Update on Saskatchewan Differential Monitoring and Quality Indicators Study

In several posts on this site, I have provided updates related to the comprehensive project and research study occurring in the Province of Saskatchwan’s Ministry of Education child care programs involving their development and implementation of a differential monitoring approach to licensing and regulatory compliance.

As reported previously, they have gone through several developmental stages over the past several years in developing their licensing key indicators and risk assessment rules. These systems have been validated (please see the National Association for Regulatory Administration (NARA) website: NARA Key Indicators) for the final report on these validation studies.

The last component in the development of the Saskatchewan Differential Monitoring approach was to develop and implement quality indicators. Saskatchewan is the first jurisdiction to employ all components to a differential monitoring approach. This part of the project is nearing its conclusion as 85% of the data to validate this portion of the approach is completed. It is projected that by the end of the month all data will be collected and analyzed by that point. A final report will be generated at that point and posted to the NARA website along with the other validation study reports.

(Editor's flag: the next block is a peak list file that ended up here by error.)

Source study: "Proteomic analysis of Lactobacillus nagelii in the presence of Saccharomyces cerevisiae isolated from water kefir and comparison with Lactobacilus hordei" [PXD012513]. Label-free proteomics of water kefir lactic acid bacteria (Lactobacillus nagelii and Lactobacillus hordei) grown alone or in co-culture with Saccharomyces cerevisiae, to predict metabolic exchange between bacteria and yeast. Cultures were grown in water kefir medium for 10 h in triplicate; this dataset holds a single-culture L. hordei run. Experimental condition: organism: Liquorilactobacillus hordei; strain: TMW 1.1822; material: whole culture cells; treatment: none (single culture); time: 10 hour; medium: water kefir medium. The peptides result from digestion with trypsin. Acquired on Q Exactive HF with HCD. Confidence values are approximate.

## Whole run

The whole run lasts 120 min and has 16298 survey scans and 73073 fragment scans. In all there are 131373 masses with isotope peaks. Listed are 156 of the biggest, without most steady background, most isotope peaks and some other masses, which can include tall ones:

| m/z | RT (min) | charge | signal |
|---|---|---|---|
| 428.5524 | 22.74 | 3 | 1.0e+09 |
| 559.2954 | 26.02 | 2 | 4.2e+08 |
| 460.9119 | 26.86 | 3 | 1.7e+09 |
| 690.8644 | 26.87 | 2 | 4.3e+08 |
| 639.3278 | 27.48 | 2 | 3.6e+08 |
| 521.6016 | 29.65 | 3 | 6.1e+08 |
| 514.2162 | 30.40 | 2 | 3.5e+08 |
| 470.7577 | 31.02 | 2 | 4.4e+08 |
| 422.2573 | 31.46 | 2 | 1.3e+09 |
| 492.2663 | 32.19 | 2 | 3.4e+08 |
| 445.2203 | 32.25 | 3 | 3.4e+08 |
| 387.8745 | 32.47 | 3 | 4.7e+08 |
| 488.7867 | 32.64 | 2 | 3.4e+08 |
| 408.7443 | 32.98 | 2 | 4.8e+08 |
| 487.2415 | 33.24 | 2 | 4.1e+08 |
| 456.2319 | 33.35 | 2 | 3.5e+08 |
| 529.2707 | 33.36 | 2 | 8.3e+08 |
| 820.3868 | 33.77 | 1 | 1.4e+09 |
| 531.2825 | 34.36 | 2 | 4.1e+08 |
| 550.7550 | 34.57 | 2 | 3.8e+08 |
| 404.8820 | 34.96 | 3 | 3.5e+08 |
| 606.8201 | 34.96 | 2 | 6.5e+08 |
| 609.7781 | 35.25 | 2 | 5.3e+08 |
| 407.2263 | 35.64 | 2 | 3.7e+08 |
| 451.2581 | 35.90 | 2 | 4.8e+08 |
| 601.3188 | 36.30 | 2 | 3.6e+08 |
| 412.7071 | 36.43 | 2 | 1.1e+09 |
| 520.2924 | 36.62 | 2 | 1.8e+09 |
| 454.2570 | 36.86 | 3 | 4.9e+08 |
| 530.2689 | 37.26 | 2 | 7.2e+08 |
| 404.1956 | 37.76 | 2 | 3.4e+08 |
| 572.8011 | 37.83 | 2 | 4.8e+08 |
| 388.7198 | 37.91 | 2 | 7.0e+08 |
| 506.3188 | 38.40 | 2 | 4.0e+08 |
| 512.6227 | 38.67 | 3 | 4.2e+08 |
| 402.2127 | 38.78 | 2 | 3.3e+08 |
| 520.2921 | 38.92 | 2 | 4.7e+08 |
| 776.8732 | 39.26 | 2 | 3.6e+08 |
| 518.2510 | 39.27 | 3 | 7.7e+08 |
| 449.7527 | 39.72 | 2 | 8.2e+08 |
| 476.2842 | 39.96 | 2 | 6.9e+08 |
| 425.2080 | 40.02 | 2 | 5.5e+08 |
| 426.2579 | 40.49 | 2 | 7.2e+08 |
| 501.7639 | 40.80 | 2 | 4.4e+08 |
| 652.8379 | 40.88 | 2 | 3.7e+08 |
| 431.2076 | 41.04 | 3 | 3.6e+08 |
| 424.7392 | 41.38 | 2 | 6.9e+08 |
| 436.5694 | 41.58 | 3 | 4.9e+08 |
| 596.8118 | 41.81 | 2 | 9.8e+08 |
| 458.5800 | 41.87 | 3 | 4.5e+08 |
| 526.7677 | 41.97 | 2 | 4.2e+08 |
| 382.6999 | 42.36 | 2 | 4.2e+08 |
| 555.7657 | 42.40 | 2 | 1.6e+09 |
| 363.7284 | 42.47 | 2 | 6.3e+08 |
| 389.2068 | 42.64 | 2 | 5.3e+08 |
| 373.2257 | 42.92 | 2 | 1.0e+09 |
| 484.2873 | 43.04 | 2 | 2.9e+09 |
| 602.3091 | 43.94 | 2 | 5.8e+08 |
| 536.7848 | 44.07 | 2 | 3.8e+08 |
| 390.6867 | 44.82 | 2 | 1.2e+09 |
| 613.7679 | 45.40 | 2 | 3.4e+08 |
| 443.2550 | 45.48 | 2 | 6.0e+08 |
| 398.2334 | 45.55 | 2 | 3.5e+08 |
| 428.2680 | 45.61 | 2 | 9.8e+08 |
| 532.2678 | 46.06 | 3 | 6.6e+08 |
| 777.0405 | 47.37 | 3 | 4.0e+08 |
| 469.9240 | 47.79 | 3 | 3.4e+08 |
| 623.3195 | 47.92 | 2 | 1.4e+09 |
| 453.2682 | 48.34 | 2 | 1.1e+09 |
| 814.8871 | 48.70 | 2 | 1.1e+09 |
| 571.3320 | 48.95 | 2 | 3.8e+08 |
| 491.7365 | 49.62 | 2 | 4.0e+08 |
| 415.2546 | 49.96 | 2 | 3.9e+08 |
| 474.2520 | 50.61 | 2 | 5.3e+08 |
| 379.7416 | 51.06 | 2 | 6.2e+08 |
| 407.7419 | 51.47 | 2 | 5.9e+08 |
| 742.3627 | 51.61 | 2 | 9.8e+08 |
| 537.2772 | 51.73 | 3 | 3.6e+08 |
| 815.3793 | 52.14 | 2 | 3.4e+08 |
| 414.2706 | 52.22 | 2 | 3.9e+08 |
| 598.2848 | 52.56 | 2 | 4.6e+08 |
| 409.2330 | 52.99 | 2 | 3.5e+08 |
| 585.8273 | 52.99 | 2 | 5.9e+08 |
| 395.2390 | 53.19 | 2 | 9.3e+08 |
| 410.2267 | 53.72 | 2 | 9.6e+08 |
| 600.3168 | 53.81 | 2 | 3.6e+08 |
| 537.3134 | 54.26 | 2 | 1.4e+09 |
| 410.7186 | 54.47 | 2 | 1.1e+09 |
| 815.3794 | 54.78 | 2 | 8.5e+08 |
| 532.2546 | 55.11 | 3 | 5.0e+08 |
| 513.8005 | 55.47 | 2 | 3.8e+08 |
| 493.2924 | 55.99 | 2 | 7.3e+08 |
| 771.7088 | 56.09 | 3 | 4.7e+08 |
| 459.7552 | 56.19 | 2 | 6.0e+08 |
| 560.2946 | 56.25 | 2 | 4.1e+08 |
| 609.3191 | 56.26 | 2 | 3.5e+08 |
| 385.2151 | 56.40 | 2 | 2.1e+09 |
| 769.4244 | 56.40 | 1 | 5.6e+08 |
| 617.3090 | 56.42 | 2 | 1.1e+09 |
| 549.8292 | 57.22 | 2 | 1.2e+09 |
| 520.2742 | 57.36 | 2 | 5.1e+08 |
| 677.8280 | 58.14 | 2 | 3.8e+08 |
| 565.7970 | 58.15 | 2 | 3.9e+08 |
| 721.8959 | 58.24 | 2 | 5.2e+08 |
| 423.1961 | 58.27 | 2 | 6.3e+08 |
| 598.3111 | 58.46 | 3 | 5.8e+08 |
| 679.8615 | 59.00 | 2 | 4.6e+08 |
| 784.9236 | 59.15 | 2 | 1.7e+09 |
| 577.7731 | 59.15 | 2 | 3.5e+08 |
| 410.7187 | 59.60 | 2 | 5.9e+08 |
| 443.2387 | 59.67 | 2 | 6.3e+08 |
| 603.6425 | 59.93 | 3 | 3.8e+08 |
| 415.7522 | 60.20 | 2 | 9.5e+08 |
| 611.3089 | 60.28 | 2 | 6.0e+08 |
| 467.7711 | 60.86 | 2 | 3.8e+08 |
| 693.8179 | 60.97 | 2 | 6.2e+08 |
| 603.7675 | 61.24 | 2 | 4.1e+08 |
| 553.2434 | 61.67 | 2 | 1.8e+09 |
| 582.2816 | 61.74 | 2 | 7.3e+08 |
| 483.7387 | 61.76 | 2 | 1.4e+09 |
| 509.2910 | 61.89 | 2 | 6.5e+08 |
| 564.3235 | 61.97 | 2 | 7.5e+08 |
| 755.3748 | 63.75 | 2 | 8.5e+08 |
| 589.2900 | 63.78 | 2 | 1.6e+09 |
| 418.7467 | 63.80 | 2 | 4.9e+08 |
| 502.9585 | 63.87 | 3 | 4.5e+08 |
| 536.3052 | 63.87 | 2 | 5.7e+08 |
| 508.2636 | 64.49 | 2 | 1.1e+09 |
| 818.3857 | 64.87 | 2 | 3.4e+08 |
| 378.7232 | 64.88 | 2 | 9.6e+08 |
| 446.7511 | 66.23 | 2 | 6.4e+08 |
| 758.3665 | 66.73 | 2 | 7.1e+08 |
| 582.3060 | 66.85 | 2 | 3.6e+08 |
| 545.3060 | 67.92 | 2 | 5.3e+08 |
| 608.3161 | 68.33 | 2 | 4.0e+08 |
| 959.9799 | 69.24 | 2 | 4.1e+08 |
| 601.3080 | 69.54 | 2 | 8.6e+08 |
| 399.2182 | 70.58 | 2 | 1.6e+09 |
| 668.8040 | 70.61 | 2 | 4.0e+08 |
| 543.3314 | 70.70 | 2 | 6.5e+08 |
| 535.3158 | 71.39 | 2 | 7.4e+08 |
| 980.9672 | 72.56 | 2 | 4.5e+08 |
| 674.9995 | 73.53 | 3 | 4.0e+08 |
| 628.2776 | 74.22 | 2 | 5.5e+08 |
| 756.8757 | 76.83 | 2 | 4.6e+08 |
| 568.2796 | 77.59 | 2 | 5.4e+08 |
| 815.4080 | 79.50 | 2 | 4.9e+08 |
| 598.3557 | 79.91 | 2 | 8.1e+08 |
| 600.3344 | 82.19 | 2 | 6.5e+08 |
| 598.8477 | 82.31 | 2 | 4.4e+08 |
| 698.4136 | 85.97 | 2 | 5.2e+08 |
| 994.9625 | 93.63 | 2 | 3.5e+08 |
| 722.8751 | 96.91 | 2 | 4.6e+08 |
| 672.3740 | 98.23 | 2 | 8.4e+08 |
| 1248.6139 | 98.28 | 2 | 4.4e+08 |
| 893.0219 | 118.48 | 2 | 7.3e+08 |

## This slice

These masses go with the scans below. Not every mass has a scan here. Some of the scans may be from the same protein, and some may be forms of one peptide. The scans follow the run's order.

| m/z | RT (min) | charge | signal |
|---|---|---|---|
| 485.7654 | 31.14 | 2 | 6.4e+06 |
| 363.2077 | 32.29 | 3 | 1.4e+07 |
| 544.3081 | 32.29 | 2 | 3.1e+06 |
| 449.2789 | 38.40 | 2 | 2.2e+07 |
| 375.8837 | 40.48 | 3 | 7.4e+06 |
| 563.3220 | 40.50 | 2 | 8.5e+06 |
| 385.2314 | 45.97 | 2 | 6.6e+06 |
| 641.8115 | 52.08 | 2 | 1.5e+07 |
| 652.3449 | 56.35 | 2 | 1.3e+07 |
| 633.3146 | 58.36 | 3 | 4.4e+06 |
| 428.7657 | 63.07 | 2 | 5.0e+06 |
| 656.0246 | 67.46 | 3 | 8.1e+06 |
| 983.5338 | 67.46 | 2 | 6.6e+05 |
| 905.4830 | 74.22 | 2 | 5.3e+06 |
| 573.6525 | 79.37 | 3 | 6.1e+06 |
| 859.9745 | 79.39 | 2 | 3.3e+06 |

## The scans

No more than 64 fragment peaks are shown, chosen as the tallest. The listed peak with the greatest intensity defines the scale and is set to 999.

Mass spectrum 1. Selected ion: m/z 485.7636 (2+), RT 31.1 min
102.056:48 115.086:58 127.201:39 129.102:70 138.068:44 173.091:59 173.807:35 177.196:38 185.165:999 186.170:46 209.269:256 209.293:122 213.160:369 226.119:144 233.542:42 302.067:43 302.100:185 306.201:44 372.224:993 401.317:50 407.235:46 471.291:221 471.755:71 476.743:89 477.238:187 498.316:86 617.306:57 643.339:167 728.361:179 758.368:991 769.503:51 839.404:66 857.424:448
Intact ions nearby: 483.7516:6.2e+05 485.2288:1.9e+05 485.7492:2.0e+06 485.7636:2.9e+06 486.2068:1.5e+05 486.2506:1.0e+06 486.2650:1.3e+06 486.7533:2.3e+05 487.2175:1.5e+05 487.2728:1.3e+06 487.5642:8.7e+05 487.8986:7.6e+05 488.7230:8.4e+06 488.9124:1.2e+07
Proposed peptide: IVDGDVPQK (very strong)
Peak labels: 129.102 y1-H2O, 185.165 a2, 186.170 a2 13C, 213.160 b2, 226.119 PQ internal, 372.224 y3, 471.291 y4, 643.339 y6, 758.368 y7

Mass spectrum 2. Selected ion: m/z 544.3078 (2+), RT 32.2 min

Just as a sneak preview, it appears that the program quality indicators scale (Saskatchewan Early Childhood Program Quality Indicators) developed and tested in this study will be validated when compared to environmental rating scales (ECERS & ITERS) and regulatory compliance data (RCS: Regulatory Compliance Scale). This will only help to add to the tools that are available to licensing agencies as they monitor early care and education programs throughout Canada and the United States as well as beyond. The new program quality indicator scale will have broad applicability and be based upon a solid empirical base.

Attached below is the codebook being used for the analyses and to generate the output for the validation study and a draft of the final report format for this very important study.

About Dr Fiene

Dr. Rick Fiene has spent his professional career in improving the quality of child care in various states, nationally, and internationally. He has done extensive research and publishing on the key components in improving child care quality through an early childhood program quality indicator model of training, technical assistance, quality rating & improvement systems, professional development, mentoring, licensing, risk assessment, differential program monitoring, and accreditation. Dr. Fiene is a retired professor of human development & psychology (Penn State University) where he was department head and director of the Capital Area Early Childhood Research and Training Institute.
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